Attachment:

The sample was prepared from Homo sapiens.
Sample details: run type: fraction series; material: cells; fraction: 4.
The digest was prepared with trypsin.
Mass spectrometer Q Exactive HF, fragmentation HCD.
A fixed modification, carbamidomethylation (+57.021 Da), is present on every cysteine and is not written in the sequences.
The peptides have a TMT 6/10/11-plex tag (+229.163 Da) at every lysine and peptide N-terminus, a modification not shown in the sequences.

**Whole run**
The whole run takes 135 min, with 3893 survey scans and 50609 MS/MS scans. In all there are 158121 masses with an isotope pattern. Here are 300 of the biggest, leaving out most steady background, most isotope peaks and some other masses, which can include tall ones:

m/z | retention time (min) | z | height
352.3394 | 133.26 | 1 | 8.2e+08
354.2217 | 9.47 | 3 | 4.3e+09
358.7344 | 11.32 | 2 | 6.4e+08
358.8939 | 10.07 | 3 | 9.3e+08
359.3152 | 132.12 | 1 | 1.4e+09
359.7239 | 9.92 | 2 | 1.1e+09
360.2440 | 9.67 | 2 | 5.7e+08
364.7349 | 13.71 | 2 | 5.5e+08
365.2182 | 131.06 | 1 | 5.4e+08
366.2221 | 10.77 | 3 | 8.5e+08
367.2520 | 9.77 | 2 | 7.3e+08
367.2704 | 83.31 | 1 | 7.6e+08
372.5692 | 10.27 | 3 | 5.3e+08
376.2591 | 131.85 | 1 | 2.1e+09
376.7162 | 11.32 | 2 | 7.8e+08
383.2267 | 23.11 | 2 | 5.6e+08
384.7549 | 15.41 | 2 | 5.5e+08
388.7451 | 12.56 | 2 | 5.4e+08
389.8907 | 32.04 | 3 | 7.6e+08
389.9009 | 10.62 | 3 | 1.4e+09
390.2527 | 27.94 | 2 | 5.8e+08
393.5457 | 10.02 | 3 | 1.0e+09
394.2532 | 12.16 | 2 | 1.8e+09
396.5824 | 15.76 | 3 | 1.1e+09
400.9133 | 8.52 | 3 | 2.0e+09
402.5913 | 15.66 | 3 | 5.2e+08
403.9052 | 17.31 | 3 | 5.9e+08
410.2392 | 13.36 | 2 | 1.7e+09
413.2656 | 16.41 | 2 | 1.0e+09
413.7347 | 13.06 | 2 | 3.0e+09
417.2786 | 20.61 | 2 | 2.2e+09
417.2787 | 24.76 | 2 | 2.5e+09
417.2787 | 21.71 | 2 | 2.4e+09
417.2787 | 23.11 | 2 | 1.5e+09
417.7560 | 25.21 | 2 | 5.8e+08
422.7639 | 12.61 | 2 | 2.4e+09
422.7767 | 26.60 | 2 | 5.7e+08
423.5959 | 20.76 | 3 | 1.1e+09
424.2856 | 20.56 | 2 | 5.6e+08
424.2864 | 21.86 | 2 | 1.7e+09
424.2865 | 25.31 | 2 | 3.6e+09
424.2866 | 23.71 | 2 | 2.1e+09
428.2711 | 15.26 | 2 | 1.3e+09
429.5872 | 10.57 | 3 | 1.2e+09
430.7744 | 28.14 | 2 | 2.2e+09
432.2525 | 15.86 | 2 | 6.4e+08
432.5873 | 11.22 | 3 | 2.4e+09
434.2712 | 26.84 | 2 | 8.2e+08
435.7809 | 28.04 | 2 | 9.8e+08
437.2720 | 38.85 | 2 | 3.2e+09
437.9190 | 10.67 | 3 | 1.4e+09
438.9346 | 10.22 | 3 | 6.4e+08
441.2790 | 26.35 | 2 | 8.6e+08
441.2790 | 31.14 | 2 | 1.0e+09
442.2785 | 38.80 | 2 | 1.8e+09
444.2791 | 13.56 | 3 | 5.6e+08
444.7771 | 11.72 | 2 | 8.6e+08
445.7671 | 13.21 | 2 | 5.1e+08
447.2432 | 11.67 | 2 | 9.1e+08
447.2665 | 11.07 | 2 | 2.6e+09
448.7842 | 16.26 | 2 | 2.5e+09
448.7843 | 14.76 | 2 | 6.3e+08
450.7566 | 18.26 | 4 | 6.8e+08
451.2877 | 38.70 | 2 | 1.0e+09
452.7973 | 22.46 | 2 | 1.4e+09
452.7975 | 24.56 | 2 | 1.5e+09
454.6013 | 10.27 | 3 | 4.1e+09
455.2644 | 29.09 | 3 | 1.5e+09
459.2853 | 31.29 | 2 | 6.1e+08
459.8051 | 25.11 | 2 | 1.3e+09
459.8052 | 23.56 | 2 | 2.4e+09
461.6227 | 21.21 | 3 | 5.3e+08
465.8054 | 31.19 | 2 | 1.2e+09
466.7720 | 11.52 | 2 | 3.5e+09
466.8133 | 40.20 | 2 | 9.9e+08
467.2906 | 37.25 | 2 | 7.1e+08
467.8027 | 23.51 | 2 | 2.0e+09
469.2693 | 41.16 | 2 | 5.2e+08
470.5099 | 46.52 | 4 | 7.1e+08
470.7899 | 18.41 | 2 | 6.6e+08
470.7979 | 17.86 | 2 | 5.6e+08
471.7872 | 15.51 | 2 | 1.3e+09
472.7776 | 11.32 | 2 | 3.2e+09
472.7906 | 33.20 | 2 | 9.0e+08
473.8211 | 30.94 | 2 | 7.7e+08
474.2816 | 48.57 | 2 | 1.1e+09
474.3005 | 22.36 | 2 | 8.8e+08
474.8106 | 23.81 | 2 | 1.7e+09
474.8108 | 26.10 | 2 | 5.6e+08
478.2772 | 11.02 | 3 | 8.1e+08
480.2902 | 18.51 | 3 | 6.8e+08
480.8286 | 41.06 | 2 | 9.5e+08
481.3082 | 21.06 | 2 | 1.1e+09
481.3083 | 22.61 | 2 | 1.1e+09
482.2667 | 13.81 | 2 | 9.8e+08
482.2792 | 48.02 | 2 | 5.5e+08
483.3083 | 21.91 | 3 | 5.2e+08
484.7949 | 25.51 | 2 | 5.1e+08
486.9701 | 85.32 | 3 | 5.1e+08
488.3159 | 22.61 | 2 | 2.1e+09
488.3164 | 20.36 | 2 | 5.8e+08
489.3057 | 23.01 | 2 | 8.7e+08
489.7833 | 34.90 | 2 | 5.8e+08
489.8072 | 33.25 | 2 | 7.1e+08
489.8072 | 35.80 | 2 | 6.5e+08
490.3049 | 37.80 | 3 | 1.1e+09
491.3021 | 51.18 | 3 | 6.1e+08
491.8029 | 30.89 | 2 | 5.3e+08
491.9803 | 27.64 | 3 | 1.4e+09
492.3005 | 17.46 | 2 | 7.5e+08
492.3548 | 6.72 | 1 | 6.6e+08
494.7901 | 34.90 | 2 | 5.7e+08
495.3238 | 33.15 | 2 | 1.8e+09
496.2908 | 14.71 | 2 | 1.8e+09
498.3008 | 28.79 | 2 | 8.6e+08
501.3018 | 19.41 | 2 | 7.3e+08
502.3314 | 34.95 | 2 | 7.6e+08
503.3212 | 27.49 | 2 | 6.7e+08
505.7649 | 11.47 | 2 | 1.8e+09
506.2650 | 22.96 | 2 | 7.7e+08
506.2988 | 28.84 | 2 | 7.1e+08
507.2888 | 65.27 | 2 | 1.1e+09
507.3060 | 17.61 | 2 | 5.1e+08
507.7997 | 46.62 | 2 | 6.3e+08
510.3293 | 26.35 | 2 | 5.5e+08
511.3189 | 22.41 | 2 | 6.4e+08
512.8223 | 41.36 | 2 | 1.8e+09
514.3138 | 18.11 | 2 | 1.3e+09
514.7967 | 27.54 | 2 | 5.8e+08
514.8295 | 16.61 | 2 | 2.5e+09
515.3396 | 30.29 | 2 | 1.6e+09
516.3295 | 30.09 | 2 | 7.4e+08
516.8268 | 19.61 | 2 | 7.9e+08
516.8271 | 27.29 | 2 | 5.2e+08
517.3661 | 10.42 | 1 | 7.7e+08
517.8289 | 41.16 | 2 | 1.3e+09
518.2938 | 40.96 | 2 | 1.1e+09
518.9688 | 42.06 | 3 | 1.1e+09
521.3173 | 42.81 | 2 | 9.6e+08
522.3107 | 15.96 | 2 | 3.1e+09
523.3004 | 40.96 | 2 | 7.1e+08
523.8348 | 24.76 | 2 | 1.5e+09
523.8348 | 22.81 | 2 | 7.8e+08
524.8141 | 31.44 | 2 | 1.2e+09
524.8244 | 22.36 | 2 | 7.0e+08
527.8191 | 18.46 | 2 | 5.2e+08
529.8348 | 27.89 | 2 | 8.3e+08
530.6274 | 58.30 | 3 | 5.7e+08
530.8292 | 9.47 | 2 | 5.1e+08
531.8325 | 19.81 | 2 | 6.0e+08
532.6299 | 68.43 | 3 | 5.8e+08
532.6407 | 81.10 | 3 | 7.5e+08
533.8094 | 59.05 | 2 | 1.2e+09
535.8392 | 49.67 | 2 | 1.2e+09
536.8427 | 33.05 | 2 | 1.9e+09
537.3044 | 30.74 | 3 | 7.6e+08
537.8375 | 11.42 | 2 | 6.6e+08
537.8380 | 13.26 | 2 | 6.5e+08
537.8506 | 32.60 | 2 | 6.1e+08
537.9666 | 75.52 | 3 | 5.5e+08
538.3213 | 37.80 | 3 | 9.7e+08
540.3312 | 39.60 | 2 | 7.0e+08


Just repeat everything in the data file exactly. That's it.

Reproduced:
The sample was prepared from Homo sapiens.
Sample details: run type: fraction series; material: cells; fraction: 4.
The digest was prepared with trypsin.
Mass spectrometer Q Exactive HF, fragmentation HCD.
A fixed modification, carbamidomethylation (+57.021 Da), is present on every cysteine and is not written in the sequences.
The peptides have a TMT 6/10/11-plex tag (+229.163 Da) at every lysine and peptide N-terminus, a modification not shown in the sequences.

**Whole run**
The whole run takes 135 min, with 3893 survey scans and 50609 MS/MS scans. In all there are 158121 masses with an isotope pattern. Here are 300 of the biggest, leaving out most steady background, most isotope peaks and some other masses, which can include tall ones:

m/z | retention time (min) | z | height
352.3394 | 133.26 | 1 | 8.2e+08
354.2217 | 9.47 | 3 | 4.3e+09
358.7344 | 11.32 | 2 | 6.4e+08
358.8939 | 10.07 | 3 | 9.3e+08
359.3152 | 132.12 | 1 | 1.4e+09
359.7239 | 9.92 | 2 | 1.1e+09
360.2440 | 9.67 | 2 | 5.7e+08
364.7349 | 13.71 | 2 | 5.5e+08
365.2182 | 131.06 | 1 | 5.4e+08
366.2221 | 10.77 | 3 | 8.5e+08
367.2520 | 9.77 | 2 | 7.3e+08
367.2704 | 83.31 | 1 | 7.6e+08
372.5692 | 10.27 | 3 | 5.3e+08
376.2591 | 131.85 | 1 | 2.1e+09
376.7162 | 11.32 | 2 | 7.8e+08
383.2267 | 23.11 | 2 | 5.6e+08
384.7549 | 15.41 | 2 | 5.5e+08
388.7451 | 12.56 | 2 | 5.4e+08
389.8907 | 32.04 | 3 | 7.6e+08
389.9009 | 10.62 | 3 | 1.4e+09
390.2527 | 27.94 | 2 | 5.8e+08
393.5457 | 10.02 | 3 | 1.0e+09
394.2532 | 12.16 | 2 | 1.8e+09
396.5824 | 15.76 | 3 | 1.1e+09
400.9133 | 8.52 | 3 | 2.0e+09
402.5913 | 15.66 | 3 | 5.2e+08
403.9052 | 17.31 | 3 | 5.9e+08
410.2392 | 13.36 | 2 | 1.7e+09
413.2656 | 16.41 | 2 | 1.0e+09
413.7347 | 13.06 | 2 | 3.0e+09
417.2786 | 20.61 | 2 | 2.2e+09
417.2787 | 24.76 | 2 | 2.5e+09
417.2787 | 21.71 | 2 | 2.4e+09
417.2787 | 23.11 | 2 | 1.5e+09
417.7560 | 25.21 | 2 | 5.8e+08
422.7639 | 12.61 | 2 | 2.4e+09
422.7767 | 26.60 | 2 | 5.7e+08
423.5959 | 20.76 | 3 | 1.1e+09
424.2856 | 20.56 | 2 | 5.6e+08
424.2864 | 21.86 | 2 | 1.7e+09
424.2865 | 25.31 | 2 | 3.6e+09
424.2866 | 23.71 | 2 | 2.1e+09
428.2711 | 15.26 | 2 | 1.3e+09
429.5872 | 10.57 | 3 | 1.2e+09
430.7744 | 28.14 | 2 | 2.2e+09
432.2525 | 15.86 | 2 | 6.4e+08
432.5873 | 11.22 | 3 | 2.4e+09
434.2712 | 26.84 | 2 | 8.2e+08
435.7809 | 28.04 | 2 | 9.8e+08
437.2720 | 38.85 | 2 | 3.2e+09
437.9190 | 10.67 | 3 | 1.4e+09
438.9346 | 10.22 | 3 | 6.4e+08
441.2790 | 26.35 | 2 | 8.6e+08
441.2790 | 31.14 | 2 | 1.0e+09
442.2785 | 38.80 | 2 | 1.8e+09
444.2791 | 13.56 | 3 | 5.6e+08
444.7771 | 11.72 | 2 | 8.6e+08
445.7671 | 13.21 | 2 | 5.1e+08
447.2432 | 11.67 | 2 | 9.1e+08
447.2665 | 11.07 | 2 | 2.6e+09
448.7842 | 16.26 | 2 | 2.5e+09
448.7843 | 14.76 | 2 | 6.3e+08
450.7566 | 18.26 | 4 | 6.8e+08
451.2877 | 38.70 | 2 | 1.0e+09
452.7973 | 22.46 | 2 | 1.4e+09
452.7975 | 24.56 | 2 | 1.5e+09
454.6013 | 10.27 | 3 | 4.1e+09
455.2644 | 29.09 | 3 | 1.5e+09
459.2853 | 31.29 | 2 | 6.1e+08
459.8051 | 25.11 | 2 | 1.3e+09
459.8052 | 23.56 | 2 | 2.4e+09
461.6227 | 21.21 | 3 | 5.3e+08
465.8054 | 31.19 | 2 | 1.2e+09
466.7720 | 11.52 | 2 | 3.5e+09
466.8133 | 40.20 | 2 | 9.9e+08
467.2906 | 37.25 | 2 | 7.1e+08
467.8027 | 23.51 | 2 | 2.0e+09
469.2693 | 41.16 | 2 | 5.2e+08
470.5099 | 46.52 | 4 | 7.1e+08
470.7899 | 18.41 | 2 | 6.6e+08
470.7979 | 17.86 | 2 | 5.6e+08
471.7872 | 15.51 | 2 | 1.3e+09
472.7776 | 11.32 | 2 | 3.2e+09
472.7906 | 33.20 | 2 | 9.0e+08
473.8211 | 30.94 | 2 | 7.7e+08
474.2816 | 48.57 | 2 | 1.1e+09
474.3005 | 22.36 | 2 | 8.8e+08
474.8106 | 23.81 | 2 | 1.7e+09
474.8108 | 26.10 | 2 | 5.6e+08
478.2772 | 11.02 | 3 | 8.1e+08
480.2902 | 18.51 | 3 | 6.8e+08
480.8286 | 41.06 | 2 | 9.5e+08
481.3082 | 21.06 | 2 | 1.1e+09
481.3083 | 22.61 | 2 | 1.1e+09
482.2667 | 13.81 | 2 | 9.8e+08
482.2792 | 48.02 | 2 | 5.5e+08
483.3083 | 21.91 | 3 | 5.2e+08
484.7949 | 25.51 | 2 | 5.1e+08
486.9701 | 85.32 | 3 | 5.1e+08
488.3159 | 22.61 | 2 | 2.1e+09
488.3164 | 20.36 | 2 | 5.8e+08
489.3057 | 23.01 | 2 | 8.7e+08
489.7833 | 34.90 | 2 | 5.8e+08
489.8072 | 33.25 | 2 | 7.1e+08
489.8072 | 35.80 | 2 | 6.5e+08
490.3049 | 37.80 | 3 | 1.1e+09
491.3021 | 51.18 | 3 | 6.1e+08
491.8029 | 30.89 | 2 | 5.3e+08
491.9803 | 27.64 | 3 | 1.4e+09
492.3005 | 17.46 | 2 | 7.5e+08
492.3548 | 6.72 | 1 | 6.6e+08
494.7901 | 34.90 | 2 | 5.7e+08
495.3238 | 33.15 | 2 | 1.8e+09
496.2908 | 14.71 | 2 | 1.8e+09
498.3008 | 28.79 | 2 | 8.6e+08
501.3018 | 19.41 | 2 | 7.3e+08
502.3314 | 34.95 | 2 | 7.6e+08
503.3212 | 27.49 | 2 | 6.7e+08
505.7649 | 11.47 | 2 | 1.8e+09
506.2650 | 22.96 | 2 | 7.7e+08
506.2988 | 28.84 | 2 | 7.1e+08
507.2888 | 65.27 | 2 | 1.1e+09
507.3060 | 17.61 | 2 | 5.1e+08
507.7997 | 46.62 | 2 | 6.3e+08
510.3293 | 26.35 | 2 | 5.5e+08
511.3189 | 22.41 | 2 | 6.4e+08
512.8223 | 41.36 | 2 | 1.8e+09
514.3138 | 18.11 | 2 | 1.3e+09
514.7967 | 27.54 | 2 | 5.8e+08
514.8295 | 16.61 | 2 | 2.5e+09
515.3396 | 30.29 | 2 | 1.6e+09
516.3295 | 30.09 | 2 | 7.4e+08
516.8268 | 19.61 | 2 | 7.9e+08
516.8271 | 27.29 | 2 | 5.2e+08
517.3661 | 10.42 | 1 | 7.7e+08
517.8289 | 41.16 | 2 | 1.3e+09
518.2938 | 40.96 | 2 | 1.1e+09
518.9688 | 42.06 | 3 | 1.1e+09
521.3173 | 42.81 | 2 | 9.6e+08
522.3107 | 15.96 | 2 | 3.1e+09
523.3004 | 40.96 | 2 | 7.1e+08
523.8348 | 24.76 | 2 | 1.5e+09
523.8348 | 22.81 | 2 | 7.8e+08
524.8141 | 31.44 | 2 | 1.2e+09
524.8244 | 22.36 | 2 | 7.0e+08
527.8191 | 18.46 | 2 | 5.2e+08
529.8348 | 27.89 | 2 | 8.3e+08
530.6274 | 58.30 | 3 | 5.7e+08
530.8292 | 9.47 | 2 | 5.1e+08
531.8325 | 19.81 | 2 | 6.0e+08
532.6299 | 68.43 | 3 | 5.8e+08
532.6407 | 81.10 | 3 | 7.5e+08
533.8094 | 59.05 | 2 | 1.2e+09
535.8392 | 49.67 | 2 | 1.2e+09
536.8427 | 33.05 | 2 | 1.9e+09
537.3044 | 30.74 | 3 | 7.6e+08
537.8375 | 11.42 | 2 | 6.6e+08
537.8380 | 13.26 | 2 | 6.5e+08
537.8506 | 32.60 | 2 | 6.1e+08
537.9666 | 75.52 | 3 | 5.5e+08
538.3213 | 37.80 | 3 | 9.7e+08
540.3312 | 39.60 | 2 | 7.0e+08